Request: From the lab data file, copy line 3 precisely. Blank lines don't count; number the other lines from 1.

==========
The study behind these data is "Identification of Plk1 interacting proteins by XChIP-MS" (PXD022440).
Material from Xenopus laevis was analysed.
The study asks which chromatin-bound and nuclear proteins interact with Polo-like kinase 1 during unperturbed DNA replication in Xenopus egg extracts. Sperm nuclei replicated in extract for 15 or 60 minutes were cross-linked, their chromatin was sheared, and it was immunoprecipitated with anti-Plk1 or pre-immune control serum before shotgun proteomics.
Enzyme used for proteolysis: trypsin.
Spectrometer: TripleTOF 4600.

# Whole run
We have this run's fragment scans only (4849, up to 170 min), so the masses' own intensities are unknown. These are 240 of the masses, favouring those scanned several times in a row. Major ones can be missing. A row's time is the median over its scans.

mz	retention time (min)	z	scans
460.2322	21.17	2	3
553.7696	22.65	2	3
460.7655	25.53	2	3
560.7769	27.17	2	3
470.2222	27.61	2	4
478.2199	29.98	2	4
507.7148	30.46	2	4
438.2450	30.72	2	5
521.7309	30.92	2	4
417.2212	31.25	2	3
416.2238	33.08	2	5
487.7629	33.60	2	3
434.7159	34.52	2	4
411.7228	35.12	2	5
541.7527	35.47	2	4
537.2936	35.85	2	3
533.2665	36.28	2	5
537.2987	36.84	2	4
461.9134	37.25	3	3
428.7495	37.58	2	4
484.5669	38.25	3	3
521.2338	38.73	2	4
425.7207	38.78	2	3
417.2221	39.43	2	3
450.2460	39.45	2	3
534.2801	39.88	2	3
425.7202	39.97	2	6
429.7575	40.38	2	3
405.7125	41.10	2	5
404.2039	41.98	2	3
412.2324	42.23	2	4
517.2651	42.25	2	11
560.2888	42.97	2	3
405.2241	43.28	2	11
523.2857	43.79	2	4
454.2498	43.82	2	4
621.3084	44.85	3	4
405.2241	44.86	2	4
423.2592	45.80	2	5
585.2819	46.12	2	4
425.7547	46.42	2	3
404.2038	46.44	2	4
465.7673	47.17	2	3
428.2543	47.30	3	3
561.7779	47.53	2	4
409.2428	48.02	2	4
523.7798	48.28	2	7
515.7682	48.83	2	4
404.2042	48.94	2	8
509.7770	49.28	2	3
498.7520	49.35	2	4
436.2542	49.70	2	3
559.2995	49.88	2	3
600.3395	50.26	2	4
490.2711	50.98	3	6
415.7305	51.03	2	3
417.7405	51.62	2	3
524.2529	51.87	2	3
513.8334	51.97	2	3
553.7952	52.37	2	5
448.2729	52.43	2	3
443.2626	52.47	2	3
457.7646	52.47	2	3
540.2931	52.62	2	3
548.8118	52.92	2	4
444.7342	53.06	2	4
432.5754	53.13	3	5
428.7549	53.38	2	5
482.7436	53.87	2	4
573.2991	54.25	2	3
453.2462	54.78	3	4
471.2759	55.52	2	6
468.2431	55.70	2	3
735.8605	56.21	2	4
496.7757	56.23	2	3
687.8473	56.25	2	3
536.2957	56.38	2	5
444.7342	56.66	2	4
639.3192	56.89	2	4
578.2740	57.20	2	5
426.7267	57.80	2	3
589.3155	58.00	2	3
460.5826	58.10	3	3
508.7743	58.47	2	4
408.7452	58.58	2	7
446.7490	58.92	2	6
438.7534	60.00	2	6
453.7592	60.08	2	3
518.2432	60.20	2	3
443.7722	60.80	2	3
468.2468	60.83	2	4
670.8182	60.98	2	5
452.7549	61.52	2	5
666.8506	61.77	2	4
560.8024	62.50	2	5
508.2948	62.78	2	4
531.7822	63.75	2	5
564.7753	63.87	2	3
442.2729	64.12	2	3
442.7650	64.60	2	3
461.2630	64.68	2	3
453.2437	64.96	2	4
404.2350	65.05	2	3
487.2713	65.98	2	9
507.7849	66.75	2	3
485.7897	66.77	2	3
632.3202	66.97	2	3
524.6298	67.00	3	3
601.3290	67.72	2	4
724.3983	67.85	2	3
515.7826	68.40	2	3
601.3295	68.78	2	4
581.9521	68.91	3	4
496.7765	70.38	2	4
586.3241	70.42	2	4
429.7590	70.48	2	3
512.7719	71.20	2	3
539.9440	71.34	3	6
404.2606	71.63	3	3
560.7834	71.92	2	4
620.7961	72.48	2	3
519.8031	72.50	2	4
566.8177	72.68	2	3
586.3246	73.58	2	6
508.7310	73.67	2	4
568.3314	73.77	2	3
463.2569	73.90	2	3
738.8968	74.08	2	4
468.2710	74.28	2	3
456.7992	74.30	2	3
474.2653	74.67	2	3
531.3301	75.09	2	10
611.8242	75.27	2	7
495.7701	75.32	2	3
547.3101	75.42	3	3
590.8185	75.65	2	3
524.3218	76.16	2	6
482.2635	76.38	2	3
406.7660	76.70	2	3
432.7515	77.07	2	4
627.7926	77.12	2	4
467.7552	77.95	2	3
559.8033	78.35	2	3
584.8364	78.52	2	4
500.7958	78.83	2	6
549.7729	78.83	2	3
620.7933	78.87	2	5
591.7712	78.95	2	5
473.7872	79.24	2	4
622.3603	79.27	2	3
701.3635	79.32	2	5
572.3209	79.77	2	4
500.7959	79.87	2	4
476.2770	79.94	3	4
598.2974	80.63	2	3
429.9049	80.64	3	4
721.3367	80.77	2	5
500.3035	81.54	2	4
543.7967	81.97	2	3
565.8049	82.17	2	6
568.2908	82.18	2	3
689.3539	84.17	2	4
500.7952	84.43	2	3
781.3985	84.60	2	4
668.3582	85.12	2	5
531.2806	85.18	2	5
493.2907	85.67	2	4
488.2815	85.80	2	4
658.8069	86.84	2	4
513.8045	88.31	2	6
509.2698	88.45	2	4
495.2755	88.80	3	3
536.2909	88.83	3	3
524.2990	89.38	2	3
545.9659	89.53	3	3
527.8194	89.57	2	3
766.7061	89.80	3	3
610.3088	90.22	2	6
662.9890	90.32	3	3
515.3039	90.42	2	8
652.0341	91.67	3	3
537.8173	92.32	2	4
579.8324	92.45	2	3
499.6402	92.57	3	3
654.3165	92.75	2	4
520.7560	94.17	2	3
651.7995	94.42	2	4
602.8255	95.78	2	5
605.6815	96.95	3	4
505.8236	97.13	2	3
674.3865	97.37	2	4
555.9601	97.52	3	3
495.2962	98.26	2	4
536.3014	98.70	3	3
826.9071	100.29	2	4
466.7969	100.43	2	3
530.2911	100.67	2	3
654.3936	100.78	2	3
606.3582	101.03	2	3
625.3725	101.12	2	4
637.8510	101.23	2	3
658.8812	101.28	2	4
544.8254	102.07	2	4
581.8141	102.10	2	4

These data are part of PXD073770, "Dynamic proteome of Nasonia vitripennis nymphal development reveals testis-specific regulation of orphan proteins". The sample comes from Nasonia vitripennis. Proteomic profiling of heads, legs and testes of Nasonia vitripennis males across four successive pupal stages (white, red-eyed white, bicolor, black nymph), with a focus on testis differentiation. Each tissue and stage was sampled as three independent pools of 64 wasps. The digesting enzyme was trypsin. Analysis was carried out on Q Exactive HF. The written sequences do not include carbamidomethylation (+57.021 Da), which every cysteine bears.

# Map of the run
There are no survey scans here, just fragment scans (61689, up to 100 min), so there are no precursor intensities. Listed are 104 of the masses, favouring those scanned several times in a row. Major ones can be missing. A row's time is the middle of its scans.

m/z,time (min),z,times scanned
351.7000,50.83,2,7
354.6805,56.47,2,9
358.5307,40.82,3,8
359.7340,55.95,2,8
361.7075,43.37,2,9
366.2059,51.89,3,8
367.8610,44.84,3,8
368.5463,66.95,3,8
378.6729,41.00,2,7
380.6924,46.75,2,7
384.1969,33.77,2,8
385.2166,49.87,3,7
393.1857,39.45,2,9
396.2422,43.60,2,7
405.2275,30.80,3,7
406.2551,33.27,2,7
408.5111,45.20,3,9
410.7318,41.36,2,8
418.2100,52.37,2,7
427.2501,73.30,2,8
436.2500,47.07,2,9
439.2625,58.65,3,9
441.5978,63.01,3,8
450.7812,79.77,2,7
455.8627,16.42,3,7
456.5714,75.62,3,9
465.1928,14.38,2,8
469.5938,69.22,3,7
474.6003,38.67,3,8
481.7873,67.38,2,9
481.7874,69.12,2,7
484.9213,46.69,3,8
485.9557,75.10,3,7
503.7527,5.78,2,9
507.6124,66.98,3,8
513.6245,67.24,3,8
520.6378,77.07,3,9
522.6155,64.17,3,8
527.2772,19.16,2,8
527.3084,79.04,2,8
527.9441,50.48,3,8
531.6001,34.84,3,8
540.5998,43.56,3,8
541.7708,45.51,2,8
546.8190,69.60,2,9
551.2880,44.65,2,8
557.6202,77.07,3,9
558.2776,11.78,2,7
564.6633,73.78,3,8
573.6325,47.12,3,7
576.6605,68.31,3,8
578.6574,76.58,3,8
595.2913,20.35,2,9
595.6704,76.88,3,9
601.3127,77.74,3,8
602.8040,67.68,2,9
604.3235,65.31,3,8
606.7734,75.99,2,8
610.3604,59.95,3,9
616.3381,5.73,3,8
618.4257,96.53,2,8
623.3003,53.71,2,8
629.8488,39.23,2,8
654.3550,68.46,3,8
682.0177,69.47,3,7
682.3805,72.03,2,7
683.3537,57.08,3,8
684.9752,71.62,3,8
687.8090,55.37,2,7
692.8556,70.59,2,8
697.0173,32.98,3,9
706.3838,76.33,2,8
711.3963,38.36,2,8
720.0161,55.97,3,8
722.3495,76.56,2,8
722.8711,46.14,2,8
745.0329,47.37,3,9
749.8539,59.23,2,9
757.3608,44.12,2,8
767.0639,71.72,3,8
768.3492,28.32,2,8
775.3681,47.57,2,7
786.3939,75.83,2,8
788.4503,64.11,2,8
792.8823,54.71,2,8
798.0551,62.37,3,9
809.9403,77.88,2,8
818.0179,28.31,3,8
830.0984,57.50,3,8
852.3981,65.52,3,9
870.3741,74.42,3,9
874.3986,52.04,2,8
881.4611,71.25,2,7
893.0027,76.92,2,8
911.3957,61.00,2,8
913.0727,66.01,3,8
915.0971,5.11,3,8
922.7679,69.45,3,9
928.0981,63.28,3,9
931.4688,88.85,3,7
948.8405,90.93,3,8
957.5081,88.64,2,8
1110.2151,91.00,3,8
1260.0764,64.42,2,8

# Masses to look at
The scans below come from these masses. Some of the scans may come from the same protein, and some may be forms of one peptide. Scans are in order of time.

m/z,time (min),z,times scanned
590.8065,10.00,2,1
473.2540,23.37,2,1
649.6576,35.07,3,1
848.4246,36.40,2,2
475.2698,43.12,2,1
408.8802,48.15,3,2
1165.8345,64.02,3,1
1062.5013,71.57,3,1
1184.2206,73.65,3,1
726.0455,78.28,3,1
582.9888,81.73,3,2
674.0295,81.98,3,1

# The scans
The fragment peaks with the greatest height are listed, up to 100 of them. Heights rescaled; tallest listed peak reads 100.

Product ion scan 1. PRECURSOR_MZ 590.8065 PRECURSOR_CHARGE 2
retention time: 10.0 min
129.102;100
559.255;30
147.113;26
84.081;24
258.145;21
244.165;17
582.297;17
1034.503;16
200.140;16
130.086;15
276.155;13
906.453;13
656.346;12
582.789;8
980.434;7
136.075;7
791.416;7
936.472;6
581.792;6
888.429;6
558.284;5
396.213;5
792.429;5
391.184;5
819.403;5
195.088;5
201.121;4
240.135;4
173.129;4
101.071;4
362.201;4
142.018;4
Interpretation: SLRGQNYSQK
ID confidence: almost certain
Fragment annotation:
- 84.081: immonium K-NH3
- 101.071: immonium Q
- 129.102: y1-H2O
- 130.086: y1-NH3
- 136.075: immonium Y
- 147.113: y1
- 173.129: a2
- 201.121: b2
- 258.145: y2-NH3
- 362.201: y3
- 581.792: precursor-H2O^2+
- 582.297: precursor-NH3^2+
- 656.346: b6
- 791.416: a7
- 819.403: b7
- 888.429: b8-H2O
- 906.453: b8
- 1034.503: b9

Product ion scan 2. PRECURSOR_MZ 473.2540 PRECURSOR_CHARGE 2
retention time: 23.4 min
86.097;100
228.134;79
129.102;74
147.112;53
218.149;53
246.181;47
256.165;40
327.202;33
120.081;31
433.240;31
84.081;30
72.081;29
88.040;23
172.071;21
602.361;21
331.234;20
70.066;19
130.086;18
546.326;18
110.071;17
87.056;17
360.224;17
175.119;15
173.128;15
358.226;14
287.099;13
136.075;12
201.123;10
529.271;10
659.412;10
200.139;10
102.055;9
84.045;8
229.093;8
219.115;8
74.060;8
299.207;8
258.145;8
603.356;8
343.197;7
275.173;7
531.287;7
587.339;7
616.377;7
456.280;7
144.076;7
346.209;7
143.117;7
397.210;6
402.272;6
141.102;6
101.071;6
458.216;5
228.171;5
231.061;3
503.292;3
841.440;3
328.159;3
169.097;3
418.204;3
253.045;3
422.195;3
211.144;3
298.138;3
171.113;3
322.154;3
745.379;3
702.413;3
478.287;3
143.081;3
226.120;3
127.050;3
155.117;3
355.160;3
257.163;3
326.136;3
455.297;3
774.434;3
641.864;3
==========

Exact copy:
The study asks which chromatin-bound and nuclear proteins interact with Polo-like kinase 1 during unperturbed DNA replication in Xenopus egg extracts. Sperm nuclei replicated in extract for 15 or 60 minutes were cross-linked, their chromatin was sheared, and it was immunoprecipitated with anti-Plk1 or pre-immune control serum before shotgun proteomics.